Los Angeles, California 90024


Even with the best available treatments for obsessive-compulsive disorder (OCD), most patients only partially recover and many patients do not respond at all. Such incomplete and inadequate response contributes to greater public health costs in terms of morbidity and patient care expenses. This study aims for a better understanding of abnormal brain chemistry in OCD and how it is affected by cognitive-behavioral therapy (CBT) in order to develop novel therapies and improve the success of existing therapies. The main hypothesis is that CBT will change levels of the excitatory neurotransmitter glutamate in OCD patients in a region of the brain involved in OCD known as the cingulate cortex.

Study summary:

This study will characterize the neurochemical abnormalities in important brain circuits underlying obsessive-compulsive disorder (OCD) symptoms and the effects of cognitive-behavioral therapy (CBT). Identification of such metabolite biomarkers will provide an important foundation for translational clinical studies to maximize the ability of CBT to reduce symptoms and to design medications that target core features of the disease, which is particularly important for those who do not respond to, or have access to, CBT. OCD is an often disabling and chronic psychiatric condition that affects approximately 2% of the world's population. Most patients respond only incompletely to current treatments and many do not respond at all. CBT, a form of psychotherapy, is one of the most effective treatments for OCD, yet its mechanism of action is not fully understood. The objective of this study is to use neuroimaging to understand how neurometabolite abnormalities in neural circuits relate to OCD symptoms, and how these are affected by CBT. In OCD, dysfunction is suspected in several subregions of the cingulate gyrus, a brain region involved in relevant neural circuits. This study will use magnetic resonance spectroscopic imaging (MRSI) to measure concentrations of brain metabolites, including glutamate (Glu), in the cingulate. Glu is an important excitatory neurotransmitter that is suspected to be disturbed in OCD. In this study, MRSI scans will be performed on 25 adult OCD patients before and after 4 weeks of daily CBT. They will be compared to 25 untreated healthy controls scanned 4 weeks apart. A third group of 25 OCD patients will be scanned before and after 4 weeks while on the waitlist, will then receive 4 weeks of CBT, and will be scanned a third time at its completion. The specific aims of this study are: 1) Determine if levels of the Glu in the "emotional" and "cognitive" subregions of the cingulate differ between OCD patients and controls; 2) Determine if Glu changes after CBT or waitlist in the OCD patients and if they change in the controls after simple passage of time; 3) Determine if there are relationships between Glu and clinical and neurocognitive symptoms of OCD before and after CBT.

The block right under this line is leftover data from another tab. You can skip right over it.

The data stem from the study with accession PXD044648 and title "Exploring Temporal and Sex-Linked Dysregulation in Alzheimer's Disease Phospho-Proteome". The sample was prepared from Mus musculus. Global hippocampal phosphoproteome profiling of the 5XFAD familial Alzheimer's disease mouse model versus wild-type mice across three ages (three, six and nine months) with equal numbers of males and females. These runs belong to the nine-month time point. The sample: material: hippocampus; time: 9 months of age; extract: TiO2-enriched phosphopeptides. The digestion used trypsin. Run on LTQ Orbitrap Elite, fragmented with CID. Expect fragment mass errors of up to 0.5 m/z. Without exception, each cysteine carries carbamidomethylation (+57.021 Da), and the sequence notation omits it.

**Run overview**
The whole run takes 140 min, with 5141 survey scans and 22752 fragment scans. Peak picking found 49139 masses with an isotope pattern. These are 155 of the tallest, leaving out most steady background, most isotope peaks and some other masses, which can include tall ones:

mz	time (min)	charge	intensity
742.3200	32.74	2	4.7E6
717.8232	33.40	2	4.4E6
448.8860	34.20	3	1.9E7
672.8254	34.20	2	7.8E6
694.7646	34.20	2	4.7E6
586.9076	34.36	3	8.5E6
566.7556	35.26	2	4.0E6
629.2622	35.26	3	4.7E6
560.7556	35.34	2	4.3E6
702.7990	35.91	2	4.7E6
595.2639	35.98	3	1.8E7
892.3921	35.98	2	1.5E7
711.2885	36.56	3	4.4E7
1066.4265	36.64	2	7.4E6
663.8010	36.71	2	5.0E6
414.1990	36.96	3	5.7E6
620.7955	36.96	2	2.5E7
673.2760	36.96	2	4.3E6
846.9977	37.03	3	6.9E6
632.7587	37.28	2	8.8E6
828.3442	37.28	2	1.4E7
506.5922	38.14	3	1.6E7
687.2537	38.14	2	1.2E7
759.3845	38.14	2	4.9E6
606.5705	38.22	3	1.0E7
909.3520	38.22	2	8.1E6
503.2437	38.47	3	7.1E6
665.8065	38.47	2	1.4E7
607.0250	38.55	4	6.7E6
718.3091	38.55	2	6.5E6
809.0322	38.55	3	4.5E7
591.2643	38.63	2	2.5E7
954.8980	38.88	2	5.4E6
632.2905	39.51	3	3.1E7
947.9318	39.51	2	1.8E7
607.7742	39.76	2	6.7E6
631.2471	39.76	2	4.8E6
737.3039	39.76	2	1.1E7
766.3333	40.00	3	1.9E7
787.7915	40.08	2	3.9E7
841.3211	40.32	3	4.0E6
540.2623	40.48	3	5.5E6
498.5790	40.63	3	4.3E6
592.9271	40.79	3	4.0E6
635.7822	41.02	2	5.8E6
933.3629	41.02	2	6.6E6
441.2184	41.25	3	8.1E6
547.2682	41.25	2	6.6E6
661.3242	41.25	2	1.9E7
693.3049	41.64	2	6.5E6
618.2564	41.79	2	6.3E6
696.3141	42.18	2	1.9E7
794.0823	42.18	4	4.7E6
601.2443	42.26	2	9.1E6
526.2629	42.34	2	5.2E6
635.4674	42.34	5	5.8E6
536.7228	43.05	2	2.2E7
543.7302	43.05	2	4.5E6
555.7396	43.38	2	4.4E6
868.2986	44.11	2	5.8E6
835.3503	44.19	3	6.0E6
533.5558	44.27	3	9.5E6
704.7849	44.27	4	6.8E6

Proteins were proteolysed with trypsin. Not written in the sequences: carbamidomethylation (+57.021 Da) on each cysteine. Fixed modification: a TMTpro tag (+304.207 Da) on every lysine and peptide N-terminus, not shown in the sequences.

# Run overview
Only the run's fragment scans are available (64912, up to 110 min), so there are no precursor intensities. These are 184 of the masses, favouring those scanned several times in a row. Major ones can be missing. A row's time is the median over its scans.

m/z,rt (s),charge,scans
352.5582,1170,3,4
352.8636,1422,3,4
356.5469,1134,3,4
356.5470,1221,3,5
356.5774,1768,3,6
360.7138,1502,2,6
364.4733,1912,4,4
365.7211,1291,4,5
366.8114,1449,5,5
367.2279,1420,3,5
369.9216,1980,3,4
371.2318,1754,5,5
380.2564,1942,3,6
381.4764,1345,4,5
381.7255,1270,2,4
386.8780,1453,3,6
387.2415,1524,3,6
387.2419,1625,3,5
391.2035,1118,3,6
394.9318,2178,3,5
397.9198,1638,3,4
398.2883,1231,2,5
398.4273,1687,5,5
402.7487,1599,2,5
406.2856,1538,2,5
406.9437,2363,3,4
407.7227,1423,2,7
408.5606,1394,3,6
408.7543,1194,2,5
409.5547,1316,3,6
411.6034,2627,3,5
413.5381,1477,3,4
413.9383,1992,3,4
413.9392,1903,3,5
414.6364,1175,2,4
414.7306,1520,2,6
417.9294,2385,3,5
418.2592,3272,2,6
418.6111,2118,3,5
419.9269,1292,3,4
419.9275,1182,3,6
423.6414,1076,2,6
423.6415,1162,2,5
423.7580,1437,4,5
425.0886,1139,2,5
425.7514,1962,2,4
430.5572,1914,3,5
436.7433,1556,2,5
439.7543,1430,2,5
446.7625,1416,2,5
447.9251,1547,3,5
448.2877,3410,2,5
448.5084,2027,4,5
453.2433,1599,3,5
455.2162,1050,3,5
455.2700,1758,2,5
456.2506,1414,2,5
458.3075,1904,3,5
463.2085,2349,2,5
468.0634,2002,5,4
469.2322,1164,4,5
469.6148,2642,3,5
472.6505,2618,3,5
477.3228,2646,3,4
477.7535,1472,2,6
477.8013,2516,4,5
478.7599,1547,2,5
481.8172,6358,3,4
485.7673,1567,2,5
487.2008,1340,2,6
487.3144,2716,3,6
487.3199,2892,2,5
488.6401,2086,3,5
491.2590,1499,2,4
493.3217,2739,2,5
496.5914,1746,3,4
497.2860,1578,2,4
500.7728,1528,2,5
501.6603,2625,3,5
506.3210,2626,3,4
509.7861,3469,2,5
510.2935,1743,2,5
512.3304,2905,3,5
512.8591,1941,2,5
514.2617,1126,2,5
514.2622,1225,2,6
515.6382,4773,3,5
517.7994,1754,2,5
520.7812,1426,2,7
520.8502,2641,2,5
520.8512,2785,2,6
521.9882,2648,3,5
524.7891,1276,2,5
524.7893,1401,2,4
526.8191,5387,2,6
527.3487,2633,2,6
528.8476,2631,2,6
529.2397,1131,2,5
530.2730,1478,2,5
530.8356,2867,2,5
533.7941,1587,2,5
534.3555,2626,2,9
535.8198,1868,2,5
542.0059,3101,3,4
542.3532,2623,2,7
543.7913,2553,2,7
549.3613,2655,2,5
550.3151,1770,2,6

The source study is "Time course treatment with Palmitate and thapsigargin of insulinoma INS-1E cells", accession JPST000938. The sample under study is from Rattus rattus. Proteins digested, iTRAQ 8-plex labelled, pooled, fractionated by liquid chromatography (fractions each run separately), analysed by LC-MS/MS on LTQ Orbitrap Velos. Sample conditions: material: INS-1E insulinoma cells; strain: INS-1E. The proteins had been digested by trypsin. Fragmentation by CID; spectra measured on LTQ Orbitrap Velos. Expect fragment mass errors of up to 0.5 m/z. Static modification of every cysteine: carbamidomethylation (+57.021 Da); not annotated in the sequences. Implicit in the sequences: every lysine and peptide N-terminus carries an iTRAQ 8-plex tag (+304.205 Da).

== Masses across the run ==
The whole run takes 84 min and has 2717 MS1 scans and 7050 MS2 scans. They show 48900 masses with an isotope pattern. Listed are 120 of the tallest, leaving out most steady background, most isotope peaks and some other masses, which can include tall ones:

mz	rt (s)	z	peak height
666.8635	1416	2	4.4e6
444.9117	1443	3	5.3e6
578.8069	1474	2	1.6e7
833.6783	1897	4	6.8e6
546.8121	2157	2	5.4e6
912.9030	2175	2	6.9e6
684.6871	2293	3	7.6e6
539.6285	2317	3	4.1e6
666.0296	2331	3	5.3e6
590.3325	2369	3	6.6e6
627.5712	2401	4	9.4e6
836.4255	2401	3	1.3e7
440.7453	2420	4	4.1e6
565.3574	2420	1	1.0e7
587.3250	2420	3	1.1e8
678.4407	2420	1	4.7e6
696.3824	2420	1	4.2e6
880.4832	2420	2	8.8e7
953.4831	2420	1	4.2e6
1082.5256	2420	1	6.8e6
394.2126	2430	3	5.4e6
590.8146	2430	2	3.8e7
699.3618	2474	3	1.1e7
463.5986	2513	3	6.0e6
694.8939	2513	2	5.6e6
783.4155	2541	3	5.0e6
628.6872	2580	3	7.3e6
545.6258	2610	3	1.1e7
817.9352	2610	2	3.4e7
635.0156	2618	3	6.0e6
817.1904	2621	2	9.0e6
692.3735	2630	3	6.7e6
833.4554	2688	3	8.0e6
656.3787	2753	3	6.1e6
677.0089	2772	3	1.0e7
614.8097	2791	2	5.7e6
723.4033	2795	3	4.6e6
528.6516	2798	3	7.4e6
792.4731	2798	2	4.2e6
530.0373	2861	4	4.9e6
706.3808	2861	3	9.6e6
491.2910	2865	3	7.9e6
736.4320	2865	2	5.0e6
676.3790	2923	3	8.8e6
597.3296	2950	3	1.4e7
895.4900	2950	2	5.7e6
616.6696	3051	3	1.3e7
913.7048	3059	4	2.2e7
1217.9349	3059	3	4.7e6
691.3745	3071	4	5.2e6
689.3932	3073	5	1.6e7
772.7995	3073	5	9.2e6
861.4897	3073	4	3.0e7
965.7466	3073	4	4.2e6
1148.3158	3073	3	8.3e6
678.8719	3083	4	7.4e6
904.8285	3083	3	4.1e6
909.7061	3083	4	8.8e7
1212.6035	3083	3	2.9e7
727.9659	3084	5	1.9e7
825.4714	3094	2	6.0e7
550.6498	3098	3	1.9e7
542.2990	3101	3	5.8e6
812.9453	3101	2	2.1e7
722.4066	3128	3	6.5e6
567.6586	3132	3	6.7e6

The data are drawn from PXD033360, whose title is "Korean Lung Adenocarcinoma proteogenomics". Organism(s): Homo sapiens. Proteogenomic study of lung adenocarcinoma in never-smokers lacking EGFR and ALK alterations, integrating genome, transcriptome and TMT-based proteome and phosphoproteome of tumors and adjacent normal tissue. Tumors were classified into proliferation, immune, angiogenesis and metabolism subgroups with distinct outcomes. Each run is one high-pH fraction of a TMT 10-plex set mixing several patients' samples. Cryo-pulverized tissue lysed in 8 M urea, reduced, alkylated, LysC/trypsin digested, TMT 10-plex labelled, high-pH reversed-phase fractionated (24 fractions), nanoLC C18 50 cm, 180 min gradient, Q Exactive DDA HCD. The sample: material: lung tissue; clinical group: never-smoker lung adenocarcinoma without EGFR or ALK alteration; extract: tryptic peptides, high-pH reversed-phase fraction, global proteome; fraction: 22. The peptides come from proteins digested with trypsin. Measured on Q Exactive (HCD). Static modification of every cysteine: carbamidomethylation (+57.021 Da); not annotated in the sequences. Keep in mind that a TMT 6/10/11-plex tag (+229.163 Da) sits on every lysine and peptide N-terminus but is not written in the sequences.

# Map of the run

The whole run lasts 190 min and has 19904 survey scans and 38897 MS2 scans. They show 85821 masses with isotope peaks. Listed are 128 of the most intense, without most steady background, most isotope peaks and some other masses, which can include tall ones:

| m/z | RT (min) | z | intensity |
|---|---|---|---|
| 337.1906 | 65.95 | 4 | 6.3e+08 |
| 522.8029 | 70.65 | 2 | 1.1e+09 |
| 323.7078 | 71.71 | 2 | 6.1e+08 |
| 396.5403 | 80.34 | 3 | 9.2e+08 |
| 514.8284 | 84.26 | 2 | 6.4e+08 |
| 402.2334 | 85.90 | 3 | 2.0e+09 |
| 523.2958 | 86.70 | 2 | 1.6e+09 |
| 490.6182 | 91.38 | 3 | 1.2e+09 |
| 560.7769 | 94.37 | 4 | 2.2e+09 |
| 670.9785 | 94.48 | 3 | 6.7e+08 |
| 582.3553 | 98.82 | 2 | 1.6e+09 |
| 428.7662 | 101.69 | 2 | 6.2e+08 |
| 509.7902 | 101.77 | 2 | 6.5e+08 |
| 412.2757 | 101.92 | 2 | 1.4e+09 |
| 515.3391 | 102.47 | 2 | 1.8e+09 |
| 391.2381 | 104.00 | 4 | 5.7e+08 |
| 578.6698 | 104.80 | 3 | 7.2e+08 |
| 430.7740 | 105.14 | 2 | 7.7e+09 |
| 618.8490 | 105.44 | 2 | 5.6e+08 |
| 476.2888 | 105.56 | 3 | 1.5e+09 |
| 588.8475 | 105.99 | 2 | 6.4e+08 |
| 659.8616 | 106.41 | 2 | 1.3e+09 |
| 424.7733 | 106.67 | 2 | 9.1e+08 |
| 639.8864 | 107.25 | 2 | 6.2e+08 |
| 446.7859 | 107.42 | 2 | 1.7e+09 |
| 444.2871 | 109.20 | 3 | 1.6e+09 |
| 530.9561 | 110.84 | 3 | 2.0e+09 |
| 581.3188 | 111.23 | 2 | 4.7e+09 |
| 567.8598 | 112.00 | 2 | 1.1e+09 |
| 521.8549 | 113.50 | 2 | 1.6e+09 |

Inclusion Criteria: - meets DSM-IV-TR diagnostic criteria for OCD as primary (most severe) diagnosis based on Anxiety Disorders Interview Schedule (ADIS) Clinical Severity Rating - reported DSM-IV-TR-threshold OCD symptom onset age 18 or later - Yale-Brown Obsessive-Compulsive total score greater than or equal to 16 - fluent English speaker - signed informed consent Exclusion Criteria: - IQ of less than 80 on the Wechsler Abbreviated Scales of Intelligence - lifetime DSM-IV diagnosis of pervasive developmental disorder, mania, psychosis, conduct disorder, or substance dependence assessed through ADIS - current DSM-IV diagnosis of major depressive disorder if ADIS CSR rating is 4 or higher (severe) or attention-deficit hyperactivity disorder - primary compulsive hoarding - any changes (dose or agent) in psychotropic medication for OCD or other psychiatric condition within 12 weeks prior to enrollment - severe illness that requires immediate inpatient psychiatric intervention - any serious psychiatric, psychosocial, or neurological condition requiring immediate treatment other than that provided in the current study - any body metal (other than dental fillings), positive pregnancy test, or other MR scan contraindications - prior trial of CBT for OCD, regardless of outcome - medical conditions that affect cerebral metabolism (e.g., thyroid disorders or diabetes)



Primary Contact:

Principal Investigator
Joseph O'Neill, PhD
UCLA Child Psychiatry

Jamie D Feusner, MD
Phone: (310) 206-4951
Email: jfeusner@mednet.ucla.edu

Backup Contact:

Email: csheen@mednet.ucla.edu
Courtney Sheen
Phone: (310) 206-0468

Location Contact:

Los Angeles, California 90024
United States

There is no listed contact information for this specific location.

Site Status: Recruiting

Data Source: ClinicalTrials.gov

Date Processed: August 31, 2019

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